New Home Buyers! Tips When Purchasing a New Home! Department of Real Estate – Do You Read the Public Report? Part Two!

by Teri Ellis on August 10, 2011

When going into a new home subdivision, be sure to bring your Realtor!  Did you know? The agent at the new home subdivision represents the BUILDER, not the BUYER! I’ve gathered together more suggestions and tips from the Department of Real Estate – along with my own ideas for your information:

New Homes in a Subdivision

1.  You should read the Arizona Department of Real Estate Public Report. By law, this document must be given to you before you sign the purchase contract. You must sign a receipt for the contract3Report. By signing the receipt, you imply that you have read the report.

The Public Report will inform you about such things as:

  • Flooding and drainage disclosure
  • A description of adjacent land and uses
  • Who provides electricity, telephone, gas, water and sewage disposal
  • Common community and recreation facilities
  • Assurances for completion of improvements
  • Local services and facilities, including schools, shopping facilities, public transportation, medical facilities, fire protection, ambulance service, police protection and garbage services
  • Taxes and assessments
  • Property owners association details

If you have any questions about the Public Report, you are welcome to call the Arizona Department Questions1of Real Estate at 602-468-1414. A Subdivision Representative will assist you with your questions.

The cover sheet of the Public Report contains a disclaimer by the Department of Real Estate. Read it carefully. Most importantly, note that it states:

“Not all of the information in this report has been verified by the Department; certain information has been accepted by the Department as true and accurate based on attestation of the subdivider and/or the subdivider’s agents. You should verify all facts before signing any documents.”

2.  Read the purchase contract carefully. Note that if the builder or developer is not placing your earnest money deposit in escrow, the funds may be placed in the builder’s or developer’s general funds account, and may be used for any purpose. You could lose the money if the builder or developer declares bankruptcy or otherwise goes out of business. If the funds are not going to be read3placed in escrow, that fact must be stated in a separate paragraph in the purchase contract and you are required to initial that paragraph. Make sure you understand where your earnest money is going to be deposited.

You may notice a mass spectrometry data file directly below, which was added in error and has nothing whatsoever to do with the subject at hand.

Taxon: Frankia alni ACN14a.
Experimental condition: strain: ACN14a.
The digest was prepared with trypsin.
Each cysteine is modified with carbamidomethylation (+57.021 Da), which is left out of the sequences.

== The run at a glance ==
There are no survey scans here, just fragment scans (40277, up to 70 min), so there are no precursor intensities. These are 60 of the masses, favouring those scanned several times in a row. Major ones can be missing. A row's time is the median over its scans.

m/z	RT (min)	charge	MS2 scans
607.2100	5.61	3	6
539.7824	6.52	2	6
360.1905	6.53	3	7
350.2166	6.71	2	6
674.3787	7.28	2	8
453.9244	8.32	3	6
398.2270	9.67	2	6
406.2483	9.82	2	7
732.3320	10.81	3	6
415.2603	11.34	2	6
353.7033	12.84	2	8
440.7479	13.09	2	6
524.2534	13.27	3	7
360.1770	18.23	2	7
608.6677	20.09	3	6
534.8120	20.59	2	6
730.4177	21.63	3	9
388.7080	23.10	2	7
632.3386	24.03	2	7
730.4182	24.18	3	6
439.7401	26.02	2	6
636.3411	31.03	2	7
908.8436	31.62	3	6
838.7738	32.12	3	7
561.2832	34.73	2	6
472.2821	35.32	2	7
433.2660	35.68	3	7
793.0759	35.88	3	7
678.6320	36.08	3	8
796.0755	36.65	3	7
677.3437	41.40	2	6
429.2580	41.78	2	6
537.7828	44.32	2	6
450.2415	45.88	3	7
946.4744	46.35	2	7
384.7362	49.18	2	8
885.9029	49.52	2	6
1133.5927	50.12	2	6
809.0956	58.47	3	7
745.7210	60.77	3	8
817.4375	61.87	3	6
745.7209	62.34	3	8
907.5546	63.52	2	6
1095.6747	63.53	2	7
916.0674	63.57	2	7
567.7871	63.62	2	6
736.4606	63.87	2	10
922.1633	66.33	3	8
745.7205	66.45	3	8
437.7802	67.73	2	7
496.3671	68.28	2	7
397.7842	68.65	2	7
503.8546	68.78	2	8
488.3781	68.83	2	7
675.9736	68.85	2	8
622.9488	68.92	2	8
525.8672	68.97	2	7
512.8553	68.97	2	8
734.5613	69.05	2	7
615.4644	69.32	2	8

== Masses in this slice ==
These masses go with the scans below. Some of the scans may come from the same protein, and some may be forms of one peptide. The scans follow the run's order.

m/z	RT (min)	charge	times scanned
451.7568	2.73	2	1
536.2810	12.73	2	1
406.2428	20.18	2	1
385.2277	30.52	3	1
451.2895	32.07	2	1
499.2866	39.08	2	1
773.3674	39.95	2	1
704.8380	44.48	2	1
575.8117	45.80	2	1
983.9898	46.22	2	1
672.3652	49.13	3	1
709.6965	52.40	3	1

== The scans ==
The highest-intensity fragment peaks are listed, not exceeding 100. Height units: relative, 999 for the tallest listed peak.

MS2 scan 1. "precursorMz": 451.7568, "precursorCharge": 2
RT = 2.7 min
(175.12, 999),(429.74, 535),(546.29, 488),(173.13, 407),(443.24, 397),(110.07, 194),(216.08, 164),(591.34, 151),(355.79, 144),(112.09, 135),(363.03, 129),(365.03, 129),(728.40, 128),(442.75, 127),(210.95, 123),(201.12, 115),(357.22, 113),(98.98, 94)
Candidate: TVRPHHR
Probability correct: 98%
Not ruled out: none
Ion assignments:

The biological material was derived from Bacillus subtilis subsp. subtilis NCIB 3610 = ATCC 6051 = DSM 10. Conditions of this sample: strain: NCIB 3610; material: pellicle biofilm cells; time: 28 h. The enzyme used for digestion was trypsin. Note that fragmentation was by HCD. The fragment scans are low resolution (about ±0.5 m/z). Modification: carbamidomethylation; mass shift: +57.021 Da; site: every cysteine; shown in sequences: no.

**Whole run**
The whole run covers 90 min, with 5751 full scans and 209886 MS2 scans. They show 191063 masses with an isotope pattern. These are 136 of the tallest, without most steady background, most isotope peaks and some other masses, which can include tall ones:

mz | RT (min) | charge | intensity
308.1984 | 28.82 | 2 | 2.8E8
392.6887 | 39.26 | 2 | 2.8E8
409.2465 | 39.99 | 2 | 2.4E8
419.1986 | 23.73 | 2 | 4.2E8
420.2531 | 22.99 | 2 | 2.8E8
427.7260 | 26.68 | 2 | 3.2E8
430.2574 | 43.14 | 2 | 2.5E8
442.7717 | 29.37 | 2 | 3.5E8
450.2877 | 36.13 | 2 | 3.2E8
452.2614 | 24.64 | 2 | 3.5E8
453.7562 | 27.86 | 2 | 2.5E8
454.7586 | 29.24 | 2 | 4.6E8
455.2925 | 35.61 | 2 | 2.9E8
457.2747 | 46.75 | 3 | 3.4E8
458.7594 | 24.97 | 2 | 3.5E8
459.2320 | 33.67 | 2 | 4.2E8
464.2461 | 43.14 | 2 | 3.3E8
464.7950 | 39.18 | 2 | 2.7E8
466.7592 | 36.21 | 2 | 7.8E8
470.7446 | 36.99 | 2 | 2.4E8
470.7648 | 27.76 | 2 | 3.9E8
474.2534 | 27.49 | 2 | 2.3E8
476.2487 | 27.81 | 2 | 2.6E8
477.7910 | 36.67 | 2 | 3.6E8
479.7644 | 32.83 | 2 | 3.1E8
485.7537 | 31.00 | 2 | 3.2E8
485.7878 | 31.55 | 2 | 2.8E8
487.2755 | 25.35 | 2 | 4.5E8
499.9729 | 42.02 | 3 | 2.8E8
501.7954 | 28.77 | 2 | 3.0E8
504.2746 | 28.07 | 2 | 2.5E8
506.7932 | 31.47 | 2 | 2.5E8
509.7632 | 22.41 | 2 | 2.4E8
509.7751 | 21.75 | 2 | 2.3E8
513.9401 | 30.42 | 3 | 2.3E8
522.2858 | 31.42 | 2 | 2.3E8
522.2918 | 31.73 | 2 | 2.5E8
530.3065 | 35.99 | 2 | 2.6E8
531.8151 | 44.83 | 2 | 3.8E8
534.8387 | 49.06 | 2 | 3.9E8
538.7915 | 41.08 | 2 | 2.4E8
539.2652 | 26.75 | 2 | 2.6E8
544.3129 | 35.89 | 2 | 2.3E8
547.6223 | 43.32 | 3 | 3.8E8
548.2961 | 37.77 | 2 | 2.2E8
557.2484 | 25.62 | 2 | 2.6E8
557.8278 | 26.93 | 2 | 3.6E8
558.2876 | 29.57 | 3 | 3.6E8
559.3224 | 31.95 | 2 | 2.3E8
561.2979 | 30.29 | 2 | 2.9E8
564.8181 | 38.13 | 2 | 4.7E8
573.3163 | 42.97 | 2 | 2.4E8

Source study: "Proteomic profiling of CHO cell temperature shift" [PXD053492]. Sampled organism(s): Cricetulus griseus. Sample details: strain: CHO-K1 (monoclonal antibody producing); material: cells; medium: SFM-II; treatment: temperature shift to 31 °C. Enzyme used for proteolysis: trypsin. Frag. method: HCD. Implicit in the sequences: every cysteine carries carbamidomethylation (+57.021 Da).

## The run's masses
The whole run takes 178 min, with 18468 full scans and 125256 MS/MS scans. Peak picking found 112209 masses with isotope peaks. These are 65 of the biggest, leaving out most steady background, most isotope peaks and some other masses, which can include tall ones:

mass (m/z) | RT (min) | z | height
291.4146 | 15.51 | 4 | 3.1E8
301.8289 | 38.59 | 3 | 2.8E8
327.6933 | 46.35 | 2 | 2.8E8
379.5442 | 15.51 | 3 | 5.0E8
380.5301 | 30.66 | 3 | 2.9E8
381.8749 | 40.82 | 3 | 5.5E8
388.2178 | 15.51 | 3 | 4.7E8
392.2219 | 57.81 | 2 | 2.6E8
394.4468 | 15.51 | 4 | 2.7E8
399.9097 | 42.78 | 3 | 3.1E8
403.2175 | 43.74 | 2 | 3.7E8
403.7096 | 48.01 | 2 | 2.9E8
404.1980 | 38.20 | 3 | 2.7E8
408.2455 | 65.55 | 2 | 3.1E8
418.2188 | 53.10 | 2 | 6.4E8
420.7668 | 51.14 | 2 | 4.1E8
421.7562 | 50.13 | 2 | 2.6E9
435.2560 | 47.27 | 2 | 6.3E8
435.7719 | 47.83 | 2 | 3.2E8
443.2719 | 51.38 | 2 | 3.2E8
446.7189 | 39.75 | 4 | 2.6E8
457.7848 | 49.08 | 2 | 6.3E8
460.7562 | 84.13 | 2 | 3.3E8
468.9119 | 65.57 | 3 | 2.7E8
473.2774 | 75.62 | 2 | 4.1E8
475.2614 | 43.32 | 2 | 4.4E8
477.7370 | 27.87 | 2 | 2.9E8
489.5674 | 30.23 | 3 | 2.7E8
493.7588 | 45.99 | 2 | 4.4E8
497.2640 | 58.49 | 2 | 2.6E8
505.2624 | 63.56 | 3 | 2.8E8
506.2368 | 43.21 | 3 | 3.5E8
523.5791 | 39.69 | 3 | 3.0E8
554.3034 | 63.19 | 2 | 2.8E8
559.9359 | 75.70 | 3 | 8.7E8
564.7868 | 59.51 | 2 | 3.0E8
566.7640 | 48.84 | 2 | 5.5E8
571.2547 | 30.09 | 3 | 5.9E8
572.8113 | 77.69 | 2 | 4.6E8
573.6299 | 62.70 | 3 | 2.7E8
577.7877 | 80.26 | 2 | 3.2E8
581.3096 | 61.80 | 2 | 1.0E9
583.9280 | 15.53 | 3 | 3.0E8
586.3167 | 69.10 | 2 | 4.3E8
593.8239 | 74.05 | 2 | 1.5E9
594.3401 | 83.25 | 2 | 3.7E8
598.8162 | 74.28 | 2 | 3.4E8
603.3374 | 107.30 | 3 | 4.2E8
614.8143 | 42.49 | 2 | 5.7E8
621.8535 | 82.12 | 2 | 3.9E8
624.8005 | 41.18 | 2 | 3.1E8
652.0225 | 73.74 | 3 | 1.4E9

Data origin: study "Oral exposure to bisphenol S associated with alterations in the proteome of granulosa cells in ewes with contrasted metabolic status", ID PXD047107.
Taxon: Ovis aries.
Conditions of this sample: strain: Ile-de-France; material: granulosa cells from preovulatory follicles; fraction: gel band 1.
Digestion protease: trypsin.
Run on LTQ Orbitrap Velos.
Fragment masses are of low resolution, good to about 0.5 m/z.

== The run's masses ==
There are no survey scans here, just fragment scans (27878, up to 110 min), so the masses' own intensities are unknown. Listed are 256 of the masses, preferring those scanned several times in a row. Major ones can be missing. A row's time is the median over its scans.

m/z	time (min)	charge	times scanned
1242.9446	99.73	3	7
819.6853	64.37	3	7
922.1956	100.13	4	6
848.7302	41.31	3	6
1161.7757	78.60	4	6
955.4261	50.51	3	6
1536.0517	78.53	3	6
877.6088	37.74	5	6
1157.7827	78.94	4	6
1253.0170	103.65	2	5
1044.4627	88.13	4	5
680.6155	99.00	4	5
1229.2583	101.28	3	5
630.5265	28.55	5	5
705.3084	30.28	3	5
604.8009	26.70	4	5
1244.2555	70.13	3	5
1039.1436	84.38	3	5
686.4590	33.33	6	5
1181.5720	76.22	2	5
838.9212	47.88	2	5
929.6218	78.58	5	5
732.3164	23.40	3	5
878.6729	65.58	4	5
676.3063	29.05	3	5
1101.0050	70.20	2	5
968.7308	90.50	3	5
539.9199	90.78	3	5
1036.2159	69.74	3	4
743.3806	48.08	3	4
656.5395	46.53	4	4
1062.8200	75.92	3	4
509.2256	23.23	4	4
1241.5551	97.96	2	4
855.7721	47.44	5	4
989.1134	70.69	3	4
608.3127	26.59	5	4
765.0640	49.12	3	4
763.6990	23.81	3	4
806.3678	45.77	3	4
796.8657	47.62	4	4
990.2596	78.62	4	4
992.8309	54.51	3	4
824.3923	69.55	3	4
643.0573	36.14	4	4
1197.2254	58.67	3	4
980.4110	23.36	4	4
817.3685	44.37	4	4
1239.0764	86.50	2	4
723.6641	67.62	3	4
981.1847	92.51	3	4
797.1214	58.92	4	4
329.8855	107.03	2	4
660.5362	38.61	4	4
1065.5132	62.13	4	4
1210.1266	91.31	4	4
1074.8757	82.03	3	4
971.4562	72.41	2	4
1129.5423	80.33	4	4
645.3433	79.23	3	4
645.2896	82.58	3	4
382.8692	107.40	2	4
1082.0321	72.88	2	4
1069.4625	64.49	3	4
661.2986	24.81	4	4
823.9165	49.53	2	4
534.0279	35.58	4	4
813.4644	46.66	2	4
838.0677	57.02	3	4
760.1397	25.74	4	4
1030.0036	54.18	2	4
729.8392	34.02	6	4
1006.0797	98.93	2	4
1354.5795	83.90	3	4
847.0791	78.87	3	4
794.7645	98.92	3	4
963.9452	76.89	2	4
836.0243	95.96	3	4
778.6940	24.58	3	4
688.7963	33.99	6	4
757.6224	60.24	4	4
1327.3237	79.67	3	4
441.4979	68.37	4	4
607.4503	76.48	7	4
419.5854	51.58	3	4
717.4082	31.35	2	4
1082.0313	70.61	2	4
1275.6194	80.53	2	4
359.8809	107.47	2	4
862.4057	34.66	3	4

3.  Before you sign a purchase contract, drive around the home for at least a mile or more in every direction to see how the surrounding area appears to you and what land use of safety issues exist in the area. Is there a storm drain or canal nearby that might pose a hazard to your children? Is the home or building site near an airport or a manufacturing plant? Visit the area at different times of day, on weekends and in the evening. Disturbing noises and odors can travel farther at night.

In areas where there are expanses of vacant land nearby, check city or county zoning maps to see if nearby property is zoned for apartments, industrial or commercial use. Land zoned for commercial use might be used to construct anything from a shopping center to a hotel. To obtain this information, call the city or county planning and zoning department listed in your telephone directory.

Check Arizona Department of Transportation maps to find the nearest future freeway routes, and whether roads in the area are slated for widening. For information about reviewing the maps, call 602-255-7011.

3.  Call the school district serving the subdivision to determine whether nearby schools are acceptingschoolhouse new students. Some school districts have placed a cap on enrollment. You may find that your children cannot attend the school nearest you and may even be transported to another community.

4.  Read the deed restrictions, also called CC&Rs (covenants, conditions and restrictions). You might find some of the CC&Rs are very strict, especially those addressing landscaping, RV parking, play equipment, satellite antennas, and other common amenities — particularly if the subdivision is governed by a homeowner’s association.

5.  Check out the homebuilder with the Arizona Registrar of Contractors. You can determine the number of complaints customers have filed against the contractor, whether any are unresolved and whether the builder’s license has ever been suspended or revoked. You may reach the Registrar of Contractors at 602.542-1525.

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